Gullah Museum in Hilton Head

How to study Black stories in the Lowcountry

Black history is all around

February means southern sea breezes have a slightly warmer undercurrent, and the northern hemisphere is holding its breath for the winter malaise to lift. While this month marks another step closer to a warmer time of year, February holds a far more significant meaning as it is a symbolic month for celebrating Black history. As is true across all communities in the Americas, Black people have shaped the Lowcountry into the culturally rich and thriving land we know today. While change over time will always chisel communities into new forms, February is the perfect month to take a pause and look back at the history of the people upon whose shoulders Hilton Head, Daufuskie, Beaufort and beyond were built. Whether you are a lifelong local or passing through for a visit, check out six of the area’s Black history learning centers that honor the heritage of the Black people whose stories have defined our past and continue to write our future.

Gullah Museum - Hilton Head Island, SC
Photo by: Lloyd Wainscott

Gullah Museum

Go there: 12 Georgianna Drive, Hilton Head

History: The Gullah Museum supports Gullah customs, traditions, language, stories, songs and structures on Hilton Head Island. The museum itself consists of restored Gullah houses that show a snapshot of life on the island before the bridge was built connecting it to the mainland. The museum aims to provide context and understanding of how the Gullah people influenced the formation of Hilton Head’s culture and continue contributing to it today. Through storytelling and historical preservation, the museum is an active presence on the island by hosting annual Gullah food festivals, cultural camps, oyster roasts and a family fun day. By hosting events for the whole island community to come together, the Gullah museum establishes itself as a core feature of Hilton Head, infusing community events with Black culture so the food, language, teachings and songs of the island’s Gullah people never become extinct. Its leaders are passionate about sharing their people’s history and passing the stories of their ancestors from one generation to the next.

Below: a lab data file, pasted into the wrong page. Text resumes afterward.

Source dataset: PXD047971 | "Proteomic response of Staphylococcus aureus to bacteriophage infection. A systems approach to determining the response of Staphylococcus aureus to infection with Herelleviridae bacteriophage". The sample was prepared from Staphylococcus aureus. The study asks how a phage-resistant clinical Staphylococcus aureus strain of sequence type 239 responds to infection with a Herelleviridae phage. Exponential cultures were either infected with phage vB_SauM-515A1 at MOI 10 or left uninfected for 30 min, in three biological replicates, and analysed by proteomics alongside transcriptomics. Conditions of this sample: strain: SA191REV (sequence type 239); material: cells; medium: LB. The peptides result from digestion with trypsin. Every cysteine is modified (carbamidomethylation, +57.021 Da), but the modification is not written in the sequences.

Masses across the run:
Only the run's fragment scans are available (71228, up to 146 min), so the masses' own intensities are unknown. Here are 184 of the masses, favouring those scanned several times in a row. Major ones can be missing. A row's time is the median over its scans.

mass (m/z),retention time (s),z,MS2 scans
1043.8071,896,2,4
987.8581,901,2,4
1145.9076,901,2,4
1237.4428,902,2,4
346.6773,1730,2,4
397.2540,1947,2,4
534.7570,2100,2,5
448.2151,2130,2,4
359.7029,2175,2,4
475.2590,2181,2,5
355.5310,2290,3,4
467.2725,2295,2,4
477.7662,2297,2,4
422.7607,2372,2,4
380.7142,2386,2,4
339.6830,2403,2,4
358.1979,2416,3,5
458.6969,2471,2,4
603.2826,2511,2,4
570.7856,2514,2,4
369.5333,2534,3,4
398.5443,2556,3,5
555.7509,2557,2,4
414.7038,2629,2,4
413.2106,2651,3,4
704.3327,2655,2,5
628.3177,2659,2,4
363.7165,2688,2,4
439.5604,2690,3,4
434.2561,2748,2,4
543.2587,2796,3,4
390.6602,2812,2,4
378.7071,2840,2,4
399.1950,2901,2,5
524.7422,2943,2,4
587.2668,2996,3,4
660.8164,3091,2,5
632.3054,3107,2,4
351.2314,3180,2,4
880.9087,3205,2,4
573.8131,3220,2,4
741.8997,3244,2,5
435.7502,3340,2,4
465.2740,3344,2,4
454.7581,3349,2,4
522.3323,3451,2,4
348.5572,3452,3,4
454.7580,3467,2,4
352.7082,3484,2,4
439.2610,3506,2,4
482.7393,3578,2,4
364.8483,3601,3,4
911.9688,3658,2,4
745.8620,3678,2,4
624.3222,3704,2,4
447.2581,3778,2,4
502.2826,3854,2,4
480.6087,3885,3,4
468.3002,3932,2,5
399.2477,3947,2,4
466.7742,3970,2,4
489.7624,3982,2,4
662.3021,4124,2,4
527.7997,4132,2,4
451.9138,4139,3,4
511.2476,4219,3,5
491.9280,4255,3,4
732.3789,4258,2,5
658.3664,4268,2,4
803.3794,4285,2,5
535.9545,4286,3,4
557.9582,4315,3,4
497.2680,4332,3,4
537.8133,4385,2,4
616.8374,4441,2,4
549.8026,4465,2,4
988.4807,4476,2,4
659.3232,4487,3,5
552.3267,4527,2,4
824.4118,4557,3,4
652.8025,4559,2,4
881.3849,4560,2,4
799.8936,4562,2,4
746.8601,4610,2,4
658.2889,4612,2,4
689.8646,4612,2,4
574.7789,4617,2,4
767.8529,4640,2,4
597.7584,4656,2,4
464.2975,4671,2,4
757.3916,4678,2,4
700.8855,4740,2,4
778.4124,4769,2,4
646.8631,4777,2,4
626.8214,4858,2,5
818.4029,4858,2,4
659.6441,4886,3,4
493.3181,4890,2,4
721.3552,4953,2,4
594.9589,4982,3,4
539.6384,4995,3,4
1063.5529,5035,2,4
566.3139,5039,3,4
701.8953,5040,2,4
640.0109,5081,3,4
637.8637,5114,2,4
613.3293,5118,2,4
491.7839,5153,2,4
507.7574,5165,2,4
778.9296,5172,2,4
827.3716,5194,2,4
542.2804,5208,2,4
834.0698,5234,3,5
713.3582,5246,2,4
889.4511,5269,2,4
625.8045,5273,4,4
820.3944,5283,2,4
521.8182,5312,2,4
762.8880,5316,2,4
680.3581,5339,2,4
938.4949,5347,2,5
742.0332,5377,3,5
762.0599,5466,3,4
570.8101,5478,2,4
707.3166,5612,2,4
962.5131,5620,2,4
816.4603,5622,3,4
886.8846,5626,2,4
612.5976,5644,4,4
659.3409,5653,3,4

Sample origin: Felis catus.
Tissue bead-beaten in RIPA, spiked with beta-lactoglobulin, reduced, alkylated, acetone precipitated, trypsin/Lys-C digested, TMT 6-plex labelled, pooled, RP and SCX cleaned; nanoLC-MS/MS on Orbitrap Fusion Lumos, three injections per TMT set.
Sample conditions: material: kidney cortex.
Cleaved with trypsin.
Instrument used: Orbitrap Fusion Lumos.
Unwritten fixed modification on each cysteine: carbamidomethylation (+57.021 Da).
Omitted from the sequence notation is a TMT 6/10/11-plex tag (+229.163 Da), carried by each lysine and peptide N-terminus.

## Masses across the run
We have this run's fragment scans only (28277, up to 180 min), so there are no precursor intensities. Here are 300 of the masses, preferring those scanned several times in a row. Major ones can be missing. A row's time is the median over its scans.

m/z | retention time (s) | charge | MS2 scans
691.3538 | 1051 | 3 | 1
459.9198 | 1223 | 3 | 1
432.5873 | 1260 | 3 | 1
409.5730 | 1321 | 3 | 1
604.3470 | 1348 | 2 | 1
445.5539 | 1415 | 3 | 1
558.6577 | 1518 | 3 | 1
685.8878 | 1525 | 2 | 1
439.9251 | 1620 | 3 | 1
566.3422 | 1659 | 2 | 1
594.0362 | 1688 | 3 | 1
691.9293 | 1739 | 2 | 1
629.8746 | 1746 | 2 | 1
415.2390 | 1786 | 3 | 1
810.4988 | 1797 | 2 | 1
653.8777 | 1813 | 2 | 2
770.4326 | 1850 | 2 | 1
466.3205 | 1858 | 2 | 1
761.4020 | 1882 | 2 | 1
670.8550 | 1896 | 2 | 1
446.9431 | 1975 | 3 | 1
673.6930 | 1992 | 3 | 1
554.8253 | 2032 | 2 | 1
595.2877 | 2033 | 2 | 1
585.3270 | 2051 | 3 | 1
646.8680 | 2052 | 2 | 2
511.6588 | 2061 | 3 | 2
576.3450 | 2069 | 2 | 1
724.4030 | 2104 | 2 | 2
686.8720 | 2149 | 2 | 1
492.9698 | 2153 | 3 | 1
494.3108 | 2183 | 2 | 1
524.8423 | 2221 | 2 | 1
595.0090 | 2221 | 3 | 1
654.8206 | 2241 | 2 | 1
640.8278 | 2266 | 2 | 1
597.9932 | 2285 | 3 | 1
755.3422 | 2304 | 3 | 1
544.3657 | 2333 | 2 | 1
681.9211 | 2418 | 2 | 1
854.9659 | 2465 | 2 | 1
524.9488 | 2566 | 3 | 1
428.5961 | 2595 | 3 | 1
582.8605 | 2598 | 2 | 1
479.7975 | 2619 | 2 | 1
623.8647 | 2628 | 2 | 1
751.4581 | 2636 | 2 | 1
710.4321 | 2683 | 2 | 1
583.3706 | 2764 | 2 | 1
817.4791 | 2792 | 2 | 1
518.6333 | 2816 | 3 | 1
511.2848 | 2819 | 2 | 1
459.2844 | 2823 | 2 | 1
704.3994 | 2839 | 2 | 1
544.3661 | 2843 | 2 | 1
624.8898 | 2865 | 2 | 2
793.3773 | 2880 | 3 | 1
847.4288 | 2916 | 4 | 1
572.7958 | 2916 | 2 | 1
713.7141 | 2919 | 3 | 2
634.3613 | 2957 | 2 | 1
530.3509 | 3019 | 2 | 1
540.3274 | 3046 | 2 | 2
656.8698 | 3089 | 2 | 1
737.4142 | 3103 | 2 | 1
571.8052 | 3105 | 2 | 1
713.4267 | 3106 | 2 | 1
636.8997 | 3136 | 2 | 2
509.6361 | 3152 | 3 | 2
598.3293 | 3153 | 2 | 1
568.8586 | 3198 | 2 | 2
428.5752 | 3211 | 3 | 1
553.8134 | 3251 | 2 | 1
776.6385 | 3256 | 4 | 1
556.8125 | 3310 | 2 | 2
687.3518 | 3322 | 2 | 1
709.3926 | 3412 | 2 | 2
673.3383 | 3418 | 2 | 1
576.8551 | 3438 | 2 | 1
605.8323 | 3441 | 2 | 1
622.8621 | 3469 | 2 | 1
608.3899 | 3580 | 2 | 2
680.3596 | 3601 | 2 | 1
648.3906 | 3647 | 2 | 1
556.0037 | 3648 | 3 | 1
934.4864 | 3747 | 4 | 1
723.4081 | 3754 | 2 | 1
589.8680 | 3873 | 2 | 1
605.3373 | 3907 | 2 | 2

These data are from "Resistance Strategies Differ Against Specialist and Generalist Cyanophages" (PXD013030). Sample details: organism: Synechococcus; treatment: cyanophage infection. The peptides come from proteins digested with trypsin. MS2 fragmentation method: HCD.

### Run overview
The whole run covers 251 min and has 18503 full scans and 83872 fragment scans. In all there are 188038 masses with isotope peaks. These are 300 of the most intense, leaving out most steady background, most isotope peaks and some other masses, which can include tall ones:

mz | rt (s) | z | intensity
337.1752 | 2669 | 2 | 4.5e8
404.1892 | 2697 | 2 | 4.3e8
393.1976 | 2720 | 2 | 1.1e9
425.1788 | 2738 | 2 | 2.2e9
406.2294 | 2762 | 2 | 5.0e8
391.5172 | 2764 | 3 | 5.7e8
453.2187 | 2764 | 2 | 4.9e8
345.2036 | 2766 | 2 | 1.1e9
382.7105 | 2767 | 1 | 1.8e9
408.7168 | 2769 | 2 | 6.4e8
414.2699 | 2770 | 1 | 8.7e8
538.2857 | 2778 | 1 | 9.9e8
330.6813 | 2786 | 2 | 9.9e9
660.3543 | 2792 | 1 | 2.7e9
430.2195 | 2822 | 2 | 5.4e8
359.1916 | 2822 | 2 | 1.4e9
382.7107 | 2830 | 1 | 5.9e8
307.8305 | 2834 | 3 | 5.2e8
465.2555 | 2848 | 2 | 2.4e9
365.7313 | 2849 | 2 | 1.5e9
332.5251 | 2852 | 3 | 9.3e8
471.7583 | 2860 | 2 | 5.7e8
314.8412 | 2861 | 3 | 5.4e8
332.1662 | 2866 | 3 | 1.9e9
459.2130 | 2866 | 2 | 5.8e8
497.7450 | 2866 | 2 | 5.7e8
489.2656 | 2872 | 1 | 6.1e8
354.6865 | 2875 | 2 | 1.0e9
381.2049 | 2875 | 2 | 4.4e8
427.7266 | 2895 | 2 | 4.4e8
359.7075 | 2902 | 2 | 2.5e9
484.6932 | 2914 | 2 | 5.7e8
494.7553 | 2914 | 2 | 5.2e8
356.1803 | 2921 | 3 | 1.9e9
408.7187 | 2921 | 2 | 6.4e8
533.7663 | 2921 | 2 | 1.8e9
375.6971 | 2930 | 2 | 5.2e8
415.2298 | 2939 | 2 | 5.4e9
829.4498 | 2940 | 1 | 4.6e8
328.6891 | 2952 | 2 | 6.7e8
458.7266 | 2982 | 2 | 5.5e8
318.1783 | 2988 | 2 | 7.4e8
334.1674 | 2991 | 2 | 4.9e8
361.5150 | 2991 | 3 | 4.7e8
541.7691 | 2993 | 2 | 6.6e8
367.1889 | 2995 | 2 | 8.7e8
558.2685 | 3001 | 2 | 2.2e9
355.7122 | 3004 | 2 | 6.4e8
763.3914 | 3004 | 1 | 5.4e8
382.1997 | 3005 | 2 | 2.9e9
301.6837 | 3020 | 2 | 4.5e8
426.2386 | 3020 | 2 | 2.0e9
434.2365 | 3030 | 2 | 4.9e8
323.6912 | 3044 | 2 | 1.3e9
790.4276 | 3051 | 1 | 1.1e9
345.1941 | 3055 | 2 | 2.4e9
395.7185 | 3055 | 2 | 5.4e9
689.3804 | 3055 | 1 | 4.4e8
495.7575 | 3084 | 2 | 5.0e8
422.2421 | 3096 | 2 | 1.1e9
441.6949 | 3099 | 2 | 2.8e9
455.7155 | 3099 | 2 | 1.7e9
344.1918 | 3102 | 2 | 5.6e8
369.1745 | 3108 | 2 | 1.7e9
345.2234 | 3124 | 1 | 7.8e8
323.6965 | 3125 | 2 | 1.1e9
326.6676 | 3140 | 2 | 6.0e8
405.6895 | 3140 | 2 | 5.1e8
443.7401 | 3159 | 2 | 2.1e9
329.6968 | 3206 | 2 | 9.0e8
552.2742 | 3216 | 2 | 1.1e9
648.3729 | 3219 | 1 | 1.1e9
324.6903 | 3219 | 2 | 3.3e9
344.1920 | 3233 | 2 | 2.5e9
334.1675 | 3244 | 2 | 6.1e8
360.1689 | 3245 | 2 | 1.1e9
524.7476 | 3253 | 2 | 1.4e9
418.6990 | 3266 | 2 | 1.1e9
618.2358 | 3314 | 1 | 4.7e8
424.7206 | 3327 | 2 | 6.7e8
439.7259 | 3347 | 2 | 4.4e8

Gullah Heritage Trail Tour - Hilton Head Island, SC
©Lloyd Wainscott

Gullah Heritage Trail Tour

Go there: Coastal Discovery Museum, Hilton Head 

History: Gullah Heritage Trail Tours explore the authentic culture of the Sea Islands Gullah. Rooted in West African traditions, customs, beliefs and art forms that enslaved peoples brought with them when they were trafficked to the Americas, modern Gullah culture has worked to preserve African linguistic and cultural practices throughout their lifestyles. Gullah Heritage Trail Tours bring to light the values of the Gullah culture across Hilton Head Island through the words of the guides, all of whom come from Gullah heritage. Their unique points of view showcase how the history of the Gullah people is alive and continuing to grow along the islands that gave rise to their unique cultural blend of practices, values and dialects. Tours take guests through Gullah family compounds on the island such as Squire Pope, Chaplin, Stoney, Spanish Wells and Jonesville, the names of which might remind you of streets and neighborhoods you see today. The tour will point out the old debarkation point, the one-room schoolhouse, the plantation tabby ruins and wrap up at the first freedom village historic marker. Coming from the voices of those with direct ancestral ties to those whose stories they are telling, Gullah Heritage Trail Tours honor the beautiful culture that Black islanders made out of horrific circumstances.